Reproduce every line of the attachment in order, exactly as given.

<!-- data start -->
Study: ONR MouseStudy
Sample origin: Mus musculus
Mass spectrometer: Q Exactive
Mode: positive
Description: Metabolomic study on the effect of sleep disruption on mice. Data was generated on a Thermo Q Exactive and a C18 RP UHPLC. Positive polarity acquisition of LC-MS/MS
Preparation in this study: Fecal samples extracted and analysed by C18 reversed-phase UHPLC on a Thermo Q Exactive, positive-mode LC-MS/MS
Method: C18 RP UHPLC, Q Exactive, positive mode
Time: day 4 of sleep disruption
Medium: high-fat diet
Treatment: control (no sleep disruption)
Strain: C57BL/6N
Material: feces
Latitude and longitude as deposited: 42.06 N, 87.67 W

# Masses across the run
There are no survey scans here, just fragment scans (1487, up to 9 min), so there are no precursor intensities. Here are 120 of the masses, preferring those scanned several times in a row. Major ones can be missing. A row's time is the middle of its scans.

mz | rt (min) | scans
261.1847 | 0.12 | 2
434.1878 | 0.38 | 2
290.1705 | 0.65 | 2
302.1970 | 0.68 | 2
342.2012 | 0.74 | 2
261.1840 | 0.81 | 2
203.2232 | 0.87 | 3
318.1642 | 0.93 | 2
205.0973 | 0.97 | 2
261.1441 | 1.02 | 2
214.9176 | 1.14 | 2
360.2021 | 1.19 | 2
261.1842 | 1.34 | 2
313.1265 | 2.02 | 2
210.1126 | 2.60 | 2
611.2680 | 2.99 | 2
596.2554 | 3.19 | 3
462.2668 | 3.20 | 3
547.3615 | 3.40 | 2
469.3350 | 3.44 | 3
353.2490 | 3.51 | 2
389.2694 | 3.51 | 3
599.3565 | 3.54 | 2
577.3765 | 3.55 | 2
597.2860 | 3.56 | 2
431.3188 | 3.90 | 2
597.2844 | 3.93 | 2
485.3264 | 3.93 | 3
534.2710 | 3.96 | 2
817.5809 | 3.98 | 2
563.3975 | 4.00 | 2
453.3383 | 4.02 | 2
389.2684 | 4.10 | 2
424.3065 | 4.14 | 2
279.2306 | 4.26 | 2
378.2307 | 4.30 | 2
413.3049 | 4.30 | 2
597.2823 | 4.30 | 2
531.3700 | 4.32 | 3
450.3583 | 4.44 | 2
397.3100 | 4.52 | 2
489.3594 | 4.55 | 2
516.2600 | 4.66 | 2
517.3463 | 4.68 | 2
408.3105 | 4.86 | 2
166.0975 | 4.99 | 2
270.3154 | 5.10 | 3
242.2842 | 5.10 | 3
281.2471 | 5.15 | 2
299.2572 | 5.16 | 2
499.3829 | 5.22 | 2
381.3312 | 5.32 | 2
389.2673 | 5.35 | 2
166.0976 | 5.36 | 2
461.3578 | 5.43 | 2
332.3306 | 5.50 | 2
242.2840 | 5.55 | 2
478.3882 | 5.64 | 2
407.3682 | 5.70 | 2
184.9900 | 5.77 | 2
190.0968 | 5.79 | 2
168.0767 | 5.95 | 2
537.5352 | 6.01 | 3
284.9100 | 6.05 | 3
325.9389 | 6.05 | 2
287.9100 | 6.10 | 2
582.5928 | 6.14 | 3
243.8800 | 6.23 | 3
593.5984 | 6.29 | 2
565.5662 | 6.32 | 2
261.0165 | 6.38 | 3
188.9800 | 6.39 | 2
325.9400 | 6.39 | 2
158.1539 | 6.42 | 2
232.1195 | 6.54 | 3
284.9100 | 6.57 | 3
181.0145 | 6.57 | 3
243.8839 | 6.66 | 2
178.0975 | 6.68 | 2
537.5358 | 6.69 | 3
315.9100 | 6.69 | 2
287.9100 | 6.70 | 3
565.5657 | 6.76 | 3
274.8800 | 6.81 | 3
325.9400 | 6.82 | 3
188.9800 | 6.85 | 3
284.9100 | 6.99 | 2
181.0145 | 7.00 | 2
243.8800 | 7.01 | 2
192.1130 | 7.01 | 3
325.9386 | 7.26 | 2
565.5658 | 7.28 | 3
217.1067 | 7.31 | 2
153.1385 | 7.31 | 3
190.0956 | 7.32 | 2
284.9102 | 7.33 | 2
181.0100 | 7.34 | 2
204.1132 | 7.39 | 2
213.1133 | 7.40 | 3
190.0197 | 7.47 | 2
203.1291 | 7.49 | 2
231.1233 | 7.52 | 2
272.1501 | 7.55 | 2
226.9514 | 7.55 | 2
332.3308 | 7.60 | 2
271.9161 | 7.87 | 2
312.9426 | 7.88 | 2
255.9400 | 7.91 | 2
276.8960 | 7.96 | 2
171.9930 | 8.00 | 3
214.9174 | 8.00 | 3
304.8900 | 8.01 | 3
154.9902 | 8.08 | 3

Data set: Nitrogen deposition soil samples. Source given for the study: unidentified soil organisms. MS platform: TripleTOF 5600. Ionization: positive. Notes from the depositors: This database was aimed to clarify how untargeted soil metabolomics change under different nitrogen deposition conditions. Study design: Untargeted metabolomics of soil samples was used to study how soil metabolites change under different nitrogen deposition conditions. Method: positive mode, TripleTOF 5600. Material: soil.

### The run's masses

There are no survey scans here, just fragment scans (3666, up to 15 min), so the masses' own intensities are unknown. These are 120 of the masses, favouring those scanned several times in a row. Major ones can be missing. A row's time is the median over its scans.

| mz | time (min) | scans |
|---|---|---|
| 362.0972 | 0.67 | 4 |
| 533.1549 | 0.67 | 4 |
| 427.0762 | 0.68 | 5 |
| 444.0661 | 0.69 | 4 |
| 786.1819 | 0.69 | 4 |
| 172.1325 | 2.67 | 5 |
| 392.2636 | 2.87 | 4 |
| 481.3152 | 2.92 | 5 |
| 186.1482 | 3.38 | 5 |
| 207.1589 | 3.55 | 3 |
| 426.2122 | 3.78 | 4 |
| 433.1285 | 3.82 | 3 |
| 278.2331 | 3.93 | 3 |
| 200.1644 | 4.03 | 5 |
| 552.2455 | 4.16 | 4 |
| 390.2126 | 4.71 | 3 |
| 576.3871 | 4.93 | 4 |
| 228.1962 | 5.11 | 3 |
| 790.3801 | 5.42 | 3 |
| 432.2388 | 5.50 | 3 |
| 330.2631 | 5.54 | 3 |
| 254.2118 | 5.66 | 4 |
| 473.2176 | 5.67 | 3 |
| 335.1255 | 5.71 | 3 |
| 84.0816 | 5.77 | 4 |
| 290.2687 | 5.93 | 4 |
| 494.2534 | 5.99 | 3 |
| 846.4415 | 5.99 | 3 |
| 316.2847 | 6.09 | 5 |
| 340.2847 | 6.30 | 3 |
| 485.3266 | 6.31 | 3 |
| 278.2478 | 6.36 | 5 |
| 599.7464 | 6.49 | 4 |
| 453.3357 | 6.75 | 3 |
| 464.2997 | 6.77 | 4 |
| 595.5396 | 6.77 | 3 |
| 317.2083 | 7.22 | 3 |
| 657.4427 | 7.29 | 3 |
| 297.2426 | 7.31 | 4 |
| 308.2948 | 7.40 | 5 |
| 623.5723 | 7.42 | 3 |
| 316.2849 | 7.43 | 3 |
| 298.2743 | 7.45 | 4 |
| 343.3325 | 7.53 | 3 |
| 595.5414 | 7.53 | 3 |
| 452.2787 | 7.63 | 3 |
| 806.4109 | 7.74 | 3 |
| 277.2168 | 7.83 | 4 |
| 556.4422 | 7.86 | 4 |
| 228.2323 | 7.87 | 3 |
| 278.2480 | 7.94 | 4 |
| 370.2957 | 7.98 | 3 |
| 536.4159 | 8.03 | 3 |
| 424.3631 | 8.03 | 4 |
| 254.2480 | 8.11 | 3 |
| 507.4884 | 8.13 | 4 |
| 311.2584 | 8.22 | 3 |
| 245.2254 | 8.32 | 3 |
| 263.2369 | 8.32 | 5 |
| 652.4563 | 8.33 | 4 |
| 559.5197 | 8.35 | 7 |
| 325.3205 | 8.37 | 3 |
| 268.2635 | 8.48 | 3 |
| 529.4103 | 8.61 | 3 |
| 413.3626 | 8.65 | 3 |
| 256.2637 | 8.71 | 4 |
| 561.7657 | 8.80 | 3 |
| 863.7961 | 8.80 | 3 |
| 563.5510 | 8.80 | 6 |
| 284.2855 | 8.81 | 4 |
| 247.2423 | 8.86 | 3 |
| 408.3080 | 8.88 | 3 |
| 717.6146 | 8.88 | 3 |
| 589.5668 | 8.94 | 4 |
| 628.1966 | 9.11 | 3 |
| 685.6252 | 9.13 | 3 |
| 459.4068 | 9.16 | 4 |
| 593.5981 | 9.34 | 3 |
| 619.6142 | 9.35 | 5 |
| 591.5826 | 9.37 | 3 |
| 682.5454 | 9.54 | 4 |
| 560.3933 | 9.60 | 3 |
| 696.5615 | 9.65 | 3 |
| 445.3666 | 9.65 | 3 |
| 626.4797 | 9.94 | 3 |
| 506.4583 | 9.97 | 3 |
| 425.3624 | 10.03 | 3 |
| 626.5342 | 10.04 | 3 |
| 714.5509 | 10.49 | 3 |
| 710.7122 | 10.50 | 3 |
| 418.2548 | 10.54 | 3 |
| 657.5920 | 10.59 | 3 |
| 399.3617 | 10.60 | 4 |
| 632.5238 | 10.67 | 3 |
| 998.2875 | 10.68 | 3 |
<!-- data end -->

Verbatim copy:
Study: ONR MouseStudy
Sample origin: Mus musculus
Mass spectrometer: Q Exactive
Mode: positive
Description: Metabolomic study on the effect of sleep disruption on mice. Data was generated on a Thermo Q Exactive and a C18 RP UHPLC. Positive polarity acquisition of LC-MS/MS
Preparation in this study: Fecal samples extracted and analysed by C18 reversed-phase UHPLC on a Thermo Q Exactive, positive-mode LC-MS/MS
Method: C18 RP UHPLC, Q Exactive, positive mode
Time: day 4 of sleep disruption
Medium: high-fat diet
Treatment: control (no sleep disruption)
Strain: C57BL/6N
Material: feces
Latitude and longitude as deposited: 42.06 N, 87.67 W

# Masses across the run
There are no survey scans here, just fragment scans (1487, up to 9 min), so there are no precursor intensities. Here are 120 of the masses, preferring those scanned several times in a row. Major ones can be missing. A row's time is the middle of its scans.

mz | rt (min) | scans
261.1847 | 0.12 | 2
434.1878 | 0.38 | 2
290.1705 | 0.65 | 2
302.1970 | 0.68 | 2
342.2012 | 0.74 | 2
261.1840 | 0.81 | 2
203.2232 | 0.87 | 3
318.1642 | 0.93 | 2
205.0973 | 0.97 | 2
261.1441 | 1.02 | 2
214.9176 | 1.14 | 2
360.2021 | 1.19 | 2
261.1842 | 1.34 | 2
313.1265 | 2.02 | 2
210.1126 | 2.60 | 2
611.2680 | 2.99 | 2
596.2554 | 3.19 | 3
462.2668 | 3.20 | 3
547.3615 | 3.40 | 2
469.3350 | 3.44 | 3
353.2490 | 3.51 | 2
389.2694 | 3.51 | 3
599.3565 | 3.54 | 2
577.3765 | 3.55 | 2
597.2860 | 3.56 | 2
431.3188 | 3.90 | 2
597.2844 | 3.93 | 2
485.3264 | 3.93 | 3
534.2710 | 3.96 | 2
817.5809 | 3.98 | 2
563.3975 | 4.00 | 2
453.3383 | 4.02 | 2
389.2684 | 4.10 | 2
424.3065 | 4.14 | 2
279.2306 | 4.26 | 2
378.2307 | 4.30 | 2
413.3049 | 4.30 | 2
597.2823 | 4.30 | 2
531.3700 | 4.32 | 3
450.3583 | 4.44 | 2
397.3100 | 4.52 | 2
489.3594 | 4.55 | 2
516.2600 | 4.66 | 2
517.3463 | 4.68 | 2
408.3105 | 4.86 | 2
166.0975 | 4.99 | 2
270.3154 | 5.10 | 3
242.2842 | 5.10 | 3
281.2471 | 5.15 | 2
299.2572 | 5.16 | 2
499.3829 | 5.22 | 2
381.3312 | 5.32 | 2
389.2673 | 5.35 | 2
166.0976 | 5.36 | 2
461.3578 | 5.43 | 2
332.3306 | 5.50 | 2
242.2840 | 5.55 | 2
478.3882 | 5.64 | 2
407.3682 | 5.70 | 2
184.9900 | 5.77 | 2
190.0968 | 5.79 | 2
168.0767 | 5.95 | 2
537.5352 | 6.01 | 3
284.9100 | 6.05 | 3
325.9389 | 6.05 | 2
287.9100 | 6.10 | 2
582.5928 | 6.14 | 3
243.8800 | 6.23 | 3
593.5984 | 6.29 | 2
565.5662 | 6.32 | 2
261.0165 | 6.38 | 3
188.9800 | 6.39 | 2
325.9400 | 6.39 | 2
158.1539 | 6.42 | 2
232.1195 | 6.54 | 3
284.9100 | 6.57 | 3
181.0145 | 6.57 | 3
243.8839 | 6.66 | 2
178.0975 | 6.68 | 2
537.5358 | 6.69 | 3
315.9100 | 6.69 | 2
287.9100 | 6.70 | 3
565.5657 | 6.76 | 3
274.8800 | 6.81 | 3
325.9400 | 6.82 | 3
188.9800 | 6.85 | 3
284.9100 | 6.99 | 2
181.0145 | 7.00 | 2
243.8800 | 7.01 | 2
192.1130 | 7.01 | 3
325.9386 | 7.26 | 2
565.5658 | 7.28 | 3
217.1067 | 7.31 | 2
153.1385 | 7.31 | 3
190.0956 | 7.32 | 2
284.9102 | 7.33 | 2
181.0100 | 7.34 | 2
204.1132 | 7.39 | 2
213.1133 | 7.40 | 3
190.0197 | 7.47 | 2
203.1291 | 7.49 | 2
231.1233 | 7.52 | 2
272.1501 | 7.55 | 2
226.9514 | 7.55 | 2
332.3308 | 7.60 | 2
271.9161 | 7.87 | 2
312.9426 | 7.88 | 2
255.9400 | 7.91 | 2
276.8960 | 7.96 | 2
171.9930 | 8.00 | 3
214.9174 | 8.00 | 3
304.8900 | 8.01 | 3
154.9902 | 8.08 | 3

Data set: Nitrogen deposition soil samples. Source given for the study: unidentified soil organisms. MS platform: TripleTOF 5600. Ionization: positive. Notes from the depositors: This database was aimed to clarify how untargeted soil metabolomics change under different nitrogen deposition conditions. Study design: Untargeted metabolomics of soil samples was used to study how soil metabolites change under different nitrogen deposition conditions. Method: positive mode, TripleTOF 5600. Material: soil.

### The run's masses

There are no survey scans here, just fragment scans (3666, up to 15 min), so the masses' own intensities are unknown. These are 120 of the masses, favouring those scanned several times in a row. Major ones can be missing. A row's time is the median over its scans.

| mz | time (min) | scans |
|---|---|---|
| 362.0972 | 0.67 | 4 |
| 533.1549 | 0.67 | 4 |
| 427.0762 | 0.68 | 5 |
| 444.0661 | 0.69 | 4 |
| 786.1819 | 0.69 | 4 |
| 172.1325 | 2.67 | 5 |
| 392.2636 | 2.87 | 4 |
| 481.3152 | 2.92 | 5 |
| 186.1482 | 3.38 | 5 |
| 207.1589 | 3.55 | 3 |
| 426.2122 | 3.78 | 4 |
| 433.1285 | 3.82 | 3 |
| 278.2331 | 3.93 | 3 |
| 200.1644 | 4.03 | 5 |
| 552.2455 | 4.16 | 4 |
| 390.2126 | 4.71 | 3 |
| 576.3871 | 4.93 | 4 |
| 228.1962 | 5.11 | 3 |
| 790.3801 | 5.42 | 3 |
| 432.2388 | 5.50 | 3 |
| 330.2631 | 5.54 | 3 |
| 254.2118 | 5.66 | 4 |
| 473.2176 | 5.67 | 3 |
| 335.1255 | 5.71 | 3 |
| 84.0816 | 5.77 | 4 |
| 290.2687 | 5.93 | 4 |
| 494.2534 | 5.99 | 3 |
| 846.4415 | 5.99 | 3 |
| 316.2847 | 6.09 | 5 |
| 340.2847 | 6.30 | 3 |
| 485.3266 | 6.31 | 3 |
| 278.2478 | 6.36 | 5 |
| 599.7464 | 6.49 | 4 |
| 453.3357 | 6.75 | 3 |
| 464.2997 | 6.77 | 4 |
| 595.5396 | 6.77 | 3 |
| 317.2083 | 7.22 | 3 |
| 657.4427 | 7.29 | 3 |
| 297.2426 | 7.31 | 4 |
| 308.2948 | 7.40 | 5 |
| 623.5723 | 7.42 | 3 |
| 316.2849 | 7.43 | 3 |
| 298.2743 | 7.45 | 4 |
| 343.3325 | 7.53 | 3 |
| 595.5414 | 7.53 | 3 |
| 452.2787 | 7.63 | 3 |
| 806.4109 | 7.74 | 3 |
| 277.2168 | 7.83 | 4 |
| 556.4422 | 7.86 | 4 |
| 228.2323 | 7.87 | 3 |
| 278.2480 | 7.94 | 4 |
| 370.2957 | 7.98 | 3 |
| 536.4159 | 8.03 | 3 |
| 424.3631 | 8.03 | 4 |
| 254.2480 | 8.11 | 3 |
| 507.4884 | 8.13 | 4 |
| 311.2584 | 8.22 | 3 |
| 245.2254 | 8.32 | 3 |
| 263.2369 | 8.32 | 5 |
| 652.4563 | 8.33 | 4 |
| 559.5197 | 8.35 | 7 |
| 325.3205 | 8.37 | 3 |
| 268.2635 | 8.48 | 3 |
| 529.4103 | 8.61 | 3 |
| 413.3626 | 8.65 | 3 |
| 256.2637 | 8.71 | 4 |
| 561.7657 | 8.80 | 3 |
| 863.7961 | 8.80 | 3 |
| 563.5510 | 8.80 | 6 |
| 284.2855 | 8.81 | 4 |
| 247.2423 | 8.86 | 3 |
| 408.3080 | 8.88 | 3 |
| 717.6146 | 8.88 | 3 |
| 589.5668 | 8.94 | 4 |
| 628.1966 | 9.11 | 3 |
| 685.6252 | 9.13 | 3 |
| 459.4068 | 9.16 | 4 |
| 593.5981 | 9.34 | 3 |
| 619.6142 | 9.35 | 5 |
| 591.5826 | 9.37 | 3 |
| 682.5454 | 9.54 | 4 |
| 560.3933 | 9.60 | 3 |
| 696.5615 | 9.65 | 3 |
| 445.3666 | 9.65 | 3 |
| 626.4797 | 9.94 | 3 |
| 506.4583 | 9.97 | 3 |
| 425.3624 | 10.03 | 3 |
| 626.5342 | 10.04 | 3 |
| 714.5509 | 10.49 | 3 |
| 710.7122 | 10.50 | 3 |
| 418.2548 | 10.54 | 3 |
| 657.5920 | 10.59 | 3 |
| 399.3617 | 10.60 | 4 |
| 632.5238 | 10.67 | 3 |
| 998.2875 | 10.68 | 3 |